Sometimes you just have to despair at the actions of the labels and their good buddies in government, why is the music industry about the only one to receive this level of trans-national government protectionism.
It sucks and kills innovation – bad for music, bad for artists (because it legitimises old-fashioned Tin Pan Alley money-grabbing) and bad for consumers – though probably quite good for the funny handshake and rolled up trouser leg brigade, but I digress.
I came across the Motley Fool’s account on the slow destruction of Pandora at the hands of iniquitous royalties being demanded for internet radio by SoundExchange. I think they get it just about right,…
“Remember a couple years back, when everybody was talking about music discovery service Pandora? The awesome term “Music Genome Project” was music to many people’s ears. Too bad this innovative service might get pushed back into the box due to burdensome royalty rates,” Alyce Lomax writes.
Now, we know Pandora is one of the most popular iPhone apps out there (at least, it is in the US), and we know one million music fans listen to it daily. And with that kind of reach to get exactly targeted music into the ears of receptive listeners, it’s clearly too good at interesting music fans in new artists for some at the labels – they clearly want to continue to sell Soma, rather than class.
“The Copyright Royalty Board has upped the royalties Internet-based radio outfits must pay on songs, increasing the royalties to 19/100 of a cent per song per listener in 2010 from 8/100 of a cent per song per listener in 2006. In addition, retroactive fees mean that Pandora will have to pay 70% of its projected 2008 revenues, which appears to be a likely doomsday scenario for the service.”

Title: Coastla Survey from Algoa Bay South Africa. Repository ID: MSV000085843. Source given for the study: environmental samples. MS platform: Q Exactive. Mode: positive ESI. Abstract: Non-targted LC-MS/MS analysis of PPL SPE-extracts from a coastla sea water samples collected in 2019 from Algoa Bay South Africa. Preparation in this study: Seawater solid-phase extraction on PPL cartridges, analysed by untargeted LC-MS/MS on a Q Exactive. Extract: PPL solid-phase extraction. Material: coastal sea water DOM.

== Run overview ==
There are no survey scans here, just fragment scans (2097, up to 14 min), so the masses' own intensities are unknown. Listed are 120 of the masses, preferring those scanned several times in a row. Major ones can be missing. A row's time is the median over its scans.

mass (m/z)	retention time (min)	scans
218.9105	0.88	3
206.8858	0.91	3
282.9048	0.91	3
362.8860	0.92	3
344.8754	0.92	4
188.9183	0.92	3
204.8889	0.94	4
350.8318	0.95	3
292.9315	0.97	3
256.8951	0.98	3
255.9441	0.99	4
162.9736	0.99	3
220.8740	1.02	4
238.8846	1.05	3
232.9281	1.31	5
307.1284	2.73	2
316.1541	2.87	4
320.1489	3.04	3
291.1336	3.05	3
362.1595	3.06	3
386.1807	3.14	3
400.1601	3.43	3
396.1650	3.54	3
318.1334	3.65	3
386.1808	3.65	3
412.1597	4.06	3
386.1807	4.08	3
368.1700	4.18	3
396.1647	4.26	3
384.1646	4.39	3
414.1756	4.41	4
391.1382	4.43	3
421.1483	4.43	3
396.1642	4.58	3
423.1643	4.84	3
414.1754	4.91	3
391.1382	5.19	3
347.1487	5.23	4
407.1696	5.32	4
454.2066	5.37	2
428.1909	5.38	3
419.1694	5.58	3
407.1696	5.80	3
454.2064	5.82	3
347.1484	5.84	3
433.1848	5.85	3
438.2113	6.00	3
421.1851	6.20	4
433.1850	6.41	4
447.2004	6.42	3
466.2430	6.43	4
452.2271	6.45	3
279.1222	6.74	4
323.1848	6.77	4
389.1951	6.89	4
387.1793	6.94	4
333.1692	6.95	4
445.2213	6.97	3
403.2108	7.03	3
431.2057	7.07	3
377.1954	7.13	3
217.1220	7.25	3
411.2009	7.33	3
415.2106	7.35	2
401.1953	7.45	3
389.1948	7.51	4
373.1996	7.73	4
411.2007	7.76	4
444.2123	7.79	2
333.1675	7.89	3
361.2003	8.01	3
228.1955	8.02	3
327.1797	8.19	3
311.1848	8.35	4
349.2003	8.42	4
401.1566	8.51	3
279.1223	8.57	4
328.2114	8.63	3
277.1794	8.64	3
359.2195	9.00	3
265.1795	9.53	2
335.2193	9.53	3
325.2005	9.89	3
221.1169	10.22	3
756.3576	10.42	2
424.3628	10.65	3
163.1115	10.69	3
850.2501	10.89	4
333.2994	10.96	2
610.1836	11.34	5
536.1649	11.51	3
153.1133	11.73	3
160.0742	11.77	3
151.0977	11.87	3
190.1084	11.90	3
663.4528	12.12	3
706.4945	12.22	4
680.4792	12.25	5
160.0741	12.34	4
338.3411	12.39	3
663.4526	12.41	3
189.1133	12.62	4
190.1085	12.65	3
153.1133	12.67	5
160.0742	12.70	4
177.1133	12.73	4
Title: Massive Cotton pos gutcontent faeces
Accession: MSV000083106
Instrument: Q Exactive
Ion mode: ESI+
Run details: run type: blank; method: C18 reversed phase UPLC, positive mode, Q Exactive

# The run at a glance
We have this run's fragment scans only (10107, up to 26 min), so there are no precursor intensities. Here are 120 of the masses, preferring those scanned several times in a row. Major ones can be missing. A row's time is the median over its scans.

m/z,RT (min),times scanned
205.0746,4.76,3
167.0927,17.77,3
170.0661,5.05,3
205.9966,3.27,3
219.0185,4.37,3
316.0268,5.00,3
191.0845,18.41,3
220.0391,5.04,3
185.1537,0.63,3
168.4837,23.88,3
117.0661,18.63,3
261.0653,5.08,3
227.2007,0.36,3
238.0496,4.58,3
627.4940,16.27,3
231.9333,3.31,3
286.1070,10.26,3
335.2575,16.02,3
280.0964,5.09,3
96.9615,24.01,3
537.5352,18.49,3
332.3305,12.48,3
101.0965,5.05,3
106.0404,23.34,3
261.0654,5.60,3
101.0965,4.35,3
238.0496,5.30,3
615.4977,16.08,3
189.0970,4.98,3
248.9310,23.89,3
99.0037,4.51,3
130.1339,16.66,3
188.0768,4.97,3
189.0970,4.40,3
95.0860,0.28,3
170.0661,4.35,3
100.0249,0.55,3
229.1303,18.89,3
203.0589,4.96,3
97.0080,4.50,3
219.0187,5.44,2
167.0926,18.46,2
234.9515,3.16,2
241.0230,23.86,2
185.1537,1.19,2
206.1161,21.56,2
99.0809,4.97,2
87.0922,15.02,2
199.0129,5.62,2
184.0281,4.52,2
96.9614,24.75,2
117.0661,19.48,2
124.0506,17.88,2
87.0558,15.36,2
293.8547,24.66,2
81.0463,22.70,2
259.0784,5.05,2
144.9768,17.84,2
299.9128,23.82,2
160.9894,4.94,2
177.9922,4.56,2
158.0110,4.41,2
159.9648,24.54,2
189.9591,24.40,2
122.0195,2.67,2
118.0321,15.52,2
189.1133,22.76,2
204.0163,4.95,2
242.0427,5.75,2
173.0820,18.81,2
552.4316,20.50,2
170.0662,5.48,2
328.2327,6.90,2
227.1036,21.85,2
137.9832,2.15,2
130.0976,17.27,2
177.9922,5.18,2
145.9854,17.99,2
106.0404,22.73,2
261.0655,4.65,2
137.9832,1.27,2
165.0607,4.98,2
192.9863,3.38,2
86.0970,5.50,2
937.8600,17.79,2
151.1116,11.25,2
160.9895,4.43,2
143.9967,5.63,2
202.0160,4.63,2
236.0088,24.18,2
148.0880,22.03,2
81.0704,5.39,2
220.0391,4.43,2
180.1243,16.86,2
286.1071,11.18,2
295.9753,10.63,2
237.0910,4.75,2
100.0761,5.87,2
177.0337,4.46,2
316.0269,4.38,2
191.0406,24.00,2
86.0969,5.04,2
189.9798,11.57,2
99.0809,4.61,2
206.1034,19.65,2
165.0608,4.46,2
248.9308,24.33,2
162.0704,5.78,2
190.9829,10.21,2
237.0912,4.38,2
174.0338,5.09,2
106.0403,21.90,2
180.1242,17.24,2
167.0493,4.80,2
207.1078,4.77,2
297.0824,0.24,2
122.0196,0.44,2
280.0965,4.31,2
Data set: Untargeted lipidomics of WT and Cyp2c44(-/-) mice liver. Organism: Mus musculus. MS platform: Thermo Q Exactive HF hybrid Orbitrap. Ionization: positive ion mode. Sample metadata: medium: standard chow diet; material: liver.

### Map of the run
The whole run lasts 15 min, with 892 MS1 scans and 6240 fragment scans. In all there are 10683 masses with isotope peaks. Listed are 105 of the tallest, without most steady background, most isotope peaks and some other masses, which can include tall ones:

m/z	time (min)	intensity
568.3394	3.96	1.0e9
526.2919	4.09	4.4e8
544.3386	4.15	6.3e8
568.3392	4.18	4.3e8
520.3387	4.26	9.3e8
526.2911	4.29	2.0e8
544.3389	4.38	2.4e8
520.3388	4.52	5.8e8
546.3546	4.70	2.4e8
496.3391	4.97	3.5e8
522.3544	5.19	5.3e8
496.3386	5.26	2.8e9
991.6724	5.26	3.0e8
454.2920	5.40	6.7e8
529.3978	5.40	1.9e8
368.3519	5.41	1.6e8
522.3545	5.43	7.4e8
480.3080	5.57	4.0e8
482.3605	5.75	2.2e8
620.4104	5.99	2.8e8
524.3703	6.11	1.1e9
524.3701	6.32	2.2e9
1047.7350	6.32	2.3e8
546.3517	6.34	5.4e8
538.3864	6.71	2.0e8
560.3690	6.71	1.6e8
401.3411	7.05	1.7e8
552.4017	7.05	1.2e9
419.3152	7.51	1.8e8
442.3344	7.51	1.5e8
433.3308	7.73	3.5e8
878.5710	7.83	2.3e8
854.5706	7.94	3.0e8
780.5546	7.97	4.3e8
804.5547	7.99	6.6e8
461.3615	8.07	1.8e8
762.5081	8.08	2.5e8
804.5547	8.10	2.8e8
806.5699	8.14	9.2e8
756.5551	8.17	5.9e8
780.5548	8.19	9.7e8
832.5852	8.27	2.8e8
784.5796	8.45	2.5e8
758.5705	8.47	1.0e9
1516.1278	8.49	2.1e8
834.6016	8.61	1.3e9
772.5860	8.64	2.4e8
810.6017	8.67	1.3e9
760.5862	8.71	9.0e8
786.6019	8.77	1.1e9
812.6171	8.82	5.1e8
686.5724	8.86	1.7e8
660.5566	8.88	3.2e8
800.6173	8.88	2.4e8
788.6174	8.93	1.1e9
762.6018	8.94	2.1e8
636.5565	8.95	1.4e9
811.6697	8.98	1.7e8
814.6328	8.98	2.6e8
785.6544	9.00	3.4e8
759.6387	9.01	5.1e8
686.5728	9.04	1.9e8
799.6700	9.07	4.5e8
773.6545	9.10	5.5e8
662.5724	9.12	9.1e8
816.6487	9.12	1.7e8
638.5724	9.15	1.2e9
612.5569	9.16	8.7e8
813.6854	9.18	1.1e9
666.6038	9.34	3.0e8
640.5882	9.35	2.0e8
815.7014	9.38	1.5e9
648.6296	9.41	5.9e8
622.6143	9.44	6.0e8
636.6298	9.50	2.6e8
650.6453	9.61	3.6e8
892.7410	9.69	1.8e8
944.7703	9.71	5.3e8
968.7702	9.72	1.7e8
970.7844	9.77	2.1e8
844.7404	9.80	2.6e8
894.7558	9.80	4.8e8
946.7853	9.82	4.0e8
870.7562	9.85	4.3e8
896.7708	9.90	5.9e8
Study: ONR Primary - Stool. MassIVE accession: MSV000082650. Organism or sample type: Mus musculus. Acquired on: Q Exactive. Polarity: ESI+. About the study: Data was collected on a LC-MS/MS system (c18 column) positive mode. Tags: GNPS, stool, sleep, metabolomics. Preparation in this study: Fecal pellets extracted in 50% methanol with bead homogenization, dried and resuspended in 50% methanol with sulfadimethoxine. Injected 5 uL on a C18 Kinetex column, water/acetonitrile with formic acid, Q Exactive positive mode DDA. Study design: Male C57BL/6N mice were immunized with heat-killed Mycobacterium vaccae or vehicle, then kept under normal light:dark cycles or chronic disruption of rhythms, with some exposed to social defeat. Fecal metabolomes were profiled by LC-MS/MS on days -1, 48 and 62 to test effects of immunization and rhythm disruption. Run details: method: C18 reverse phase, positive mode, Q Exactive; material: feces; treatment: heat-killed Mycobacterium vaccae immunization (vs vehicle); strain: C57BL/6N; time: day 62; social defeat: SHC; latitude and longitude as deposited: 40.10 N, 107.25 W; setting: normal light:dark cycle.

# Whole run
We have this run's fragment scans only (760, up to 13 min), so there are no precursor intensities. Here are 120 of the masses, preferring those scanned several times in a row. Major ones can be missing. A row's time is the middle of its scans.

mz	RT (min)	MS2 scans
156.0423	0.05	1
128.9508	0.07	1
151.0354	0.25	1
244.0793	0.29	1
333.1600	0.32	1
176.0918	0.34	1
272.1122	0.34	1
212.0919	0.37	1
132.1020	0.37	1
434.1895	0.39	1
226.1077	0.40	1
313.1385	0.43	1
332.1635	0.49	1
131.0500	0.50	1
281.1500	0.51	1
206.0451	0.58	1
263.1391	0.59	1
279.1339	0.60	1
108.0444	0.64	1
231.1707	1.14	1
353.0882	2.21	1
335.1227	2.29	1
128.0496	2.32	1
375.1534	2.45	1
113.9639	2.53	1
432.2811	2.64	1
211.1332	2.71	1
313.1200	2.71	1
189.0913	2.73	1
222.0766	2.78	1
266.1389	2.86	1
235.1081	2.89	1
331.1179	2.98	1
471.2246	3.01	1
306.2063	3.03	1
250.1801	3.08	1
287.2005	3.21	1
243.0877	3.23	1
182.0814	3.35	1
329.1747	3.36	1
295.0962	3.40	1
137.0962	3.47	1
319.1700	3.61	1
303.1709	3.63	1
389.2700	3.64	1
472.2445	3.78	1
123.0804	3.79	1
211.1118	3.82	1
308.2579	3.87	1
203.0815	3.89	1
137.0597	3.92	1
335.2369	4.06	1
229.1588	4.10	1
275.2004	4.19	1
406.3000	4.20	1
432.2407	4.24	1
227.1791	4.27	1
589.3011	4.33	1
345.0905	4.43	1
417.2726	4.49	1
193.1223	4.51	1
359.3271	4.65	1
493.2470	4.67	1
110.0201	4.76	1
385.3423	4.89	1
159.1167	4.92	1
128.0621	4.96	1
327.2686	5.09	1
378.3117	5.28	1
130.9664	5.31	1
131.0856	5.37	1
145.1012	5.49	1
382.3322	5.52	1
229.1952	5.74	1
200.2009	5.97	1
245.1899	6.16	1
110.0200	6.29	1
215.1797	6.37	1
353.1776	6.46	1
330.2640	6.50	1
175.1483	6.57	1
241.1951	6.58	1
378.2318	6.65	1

Outrageous – for government to support fees equivalent to 70% of business income is beyond the pale. Take 70% of income out of a business – any business – and you don’t have a business. Ask for it in advance, and you’d be better off in bed. The Mafia ask less for protection money (a joke, but still exactly what you expect from the current administration).
“I think many consumers are catching on that when the industry howls about defending artists, it’s really just talking about defending the major labels’ broken business model, which has been under constant assault ever since the world went digital,” the report observes.
Now, I don’t like to quote verbatim from other people’s work, but I do think this is well-articulated, so in the spirit of praise for the thinking, I’d like to quote this:
“The RIAA and its friends like SoundExchange are populated by,” (the major labels), the report observes, “As far as I’m concerned, their draconian reactions to music’s continuing evolution make them great examples of the types of companies and industries I avoid…
“I mean, come on, services like Pandora do exactly what many music lovers want: to be turned on to artists they may never have heard of otherwise. That’s an innovation that should be celebrated, not condemned. It’s about exposure and promotion that’s geared to our tastes, not somebody else’s taste (and marketing budget).”
…”A company or industry that can turn massive opportunity into a threat should strike investors as a long-term loser.”
Go read this article – it’s everything that’s bad about the bureaucrats, and everything that’s potentially good about the future of music sales, and there is a future in music sales.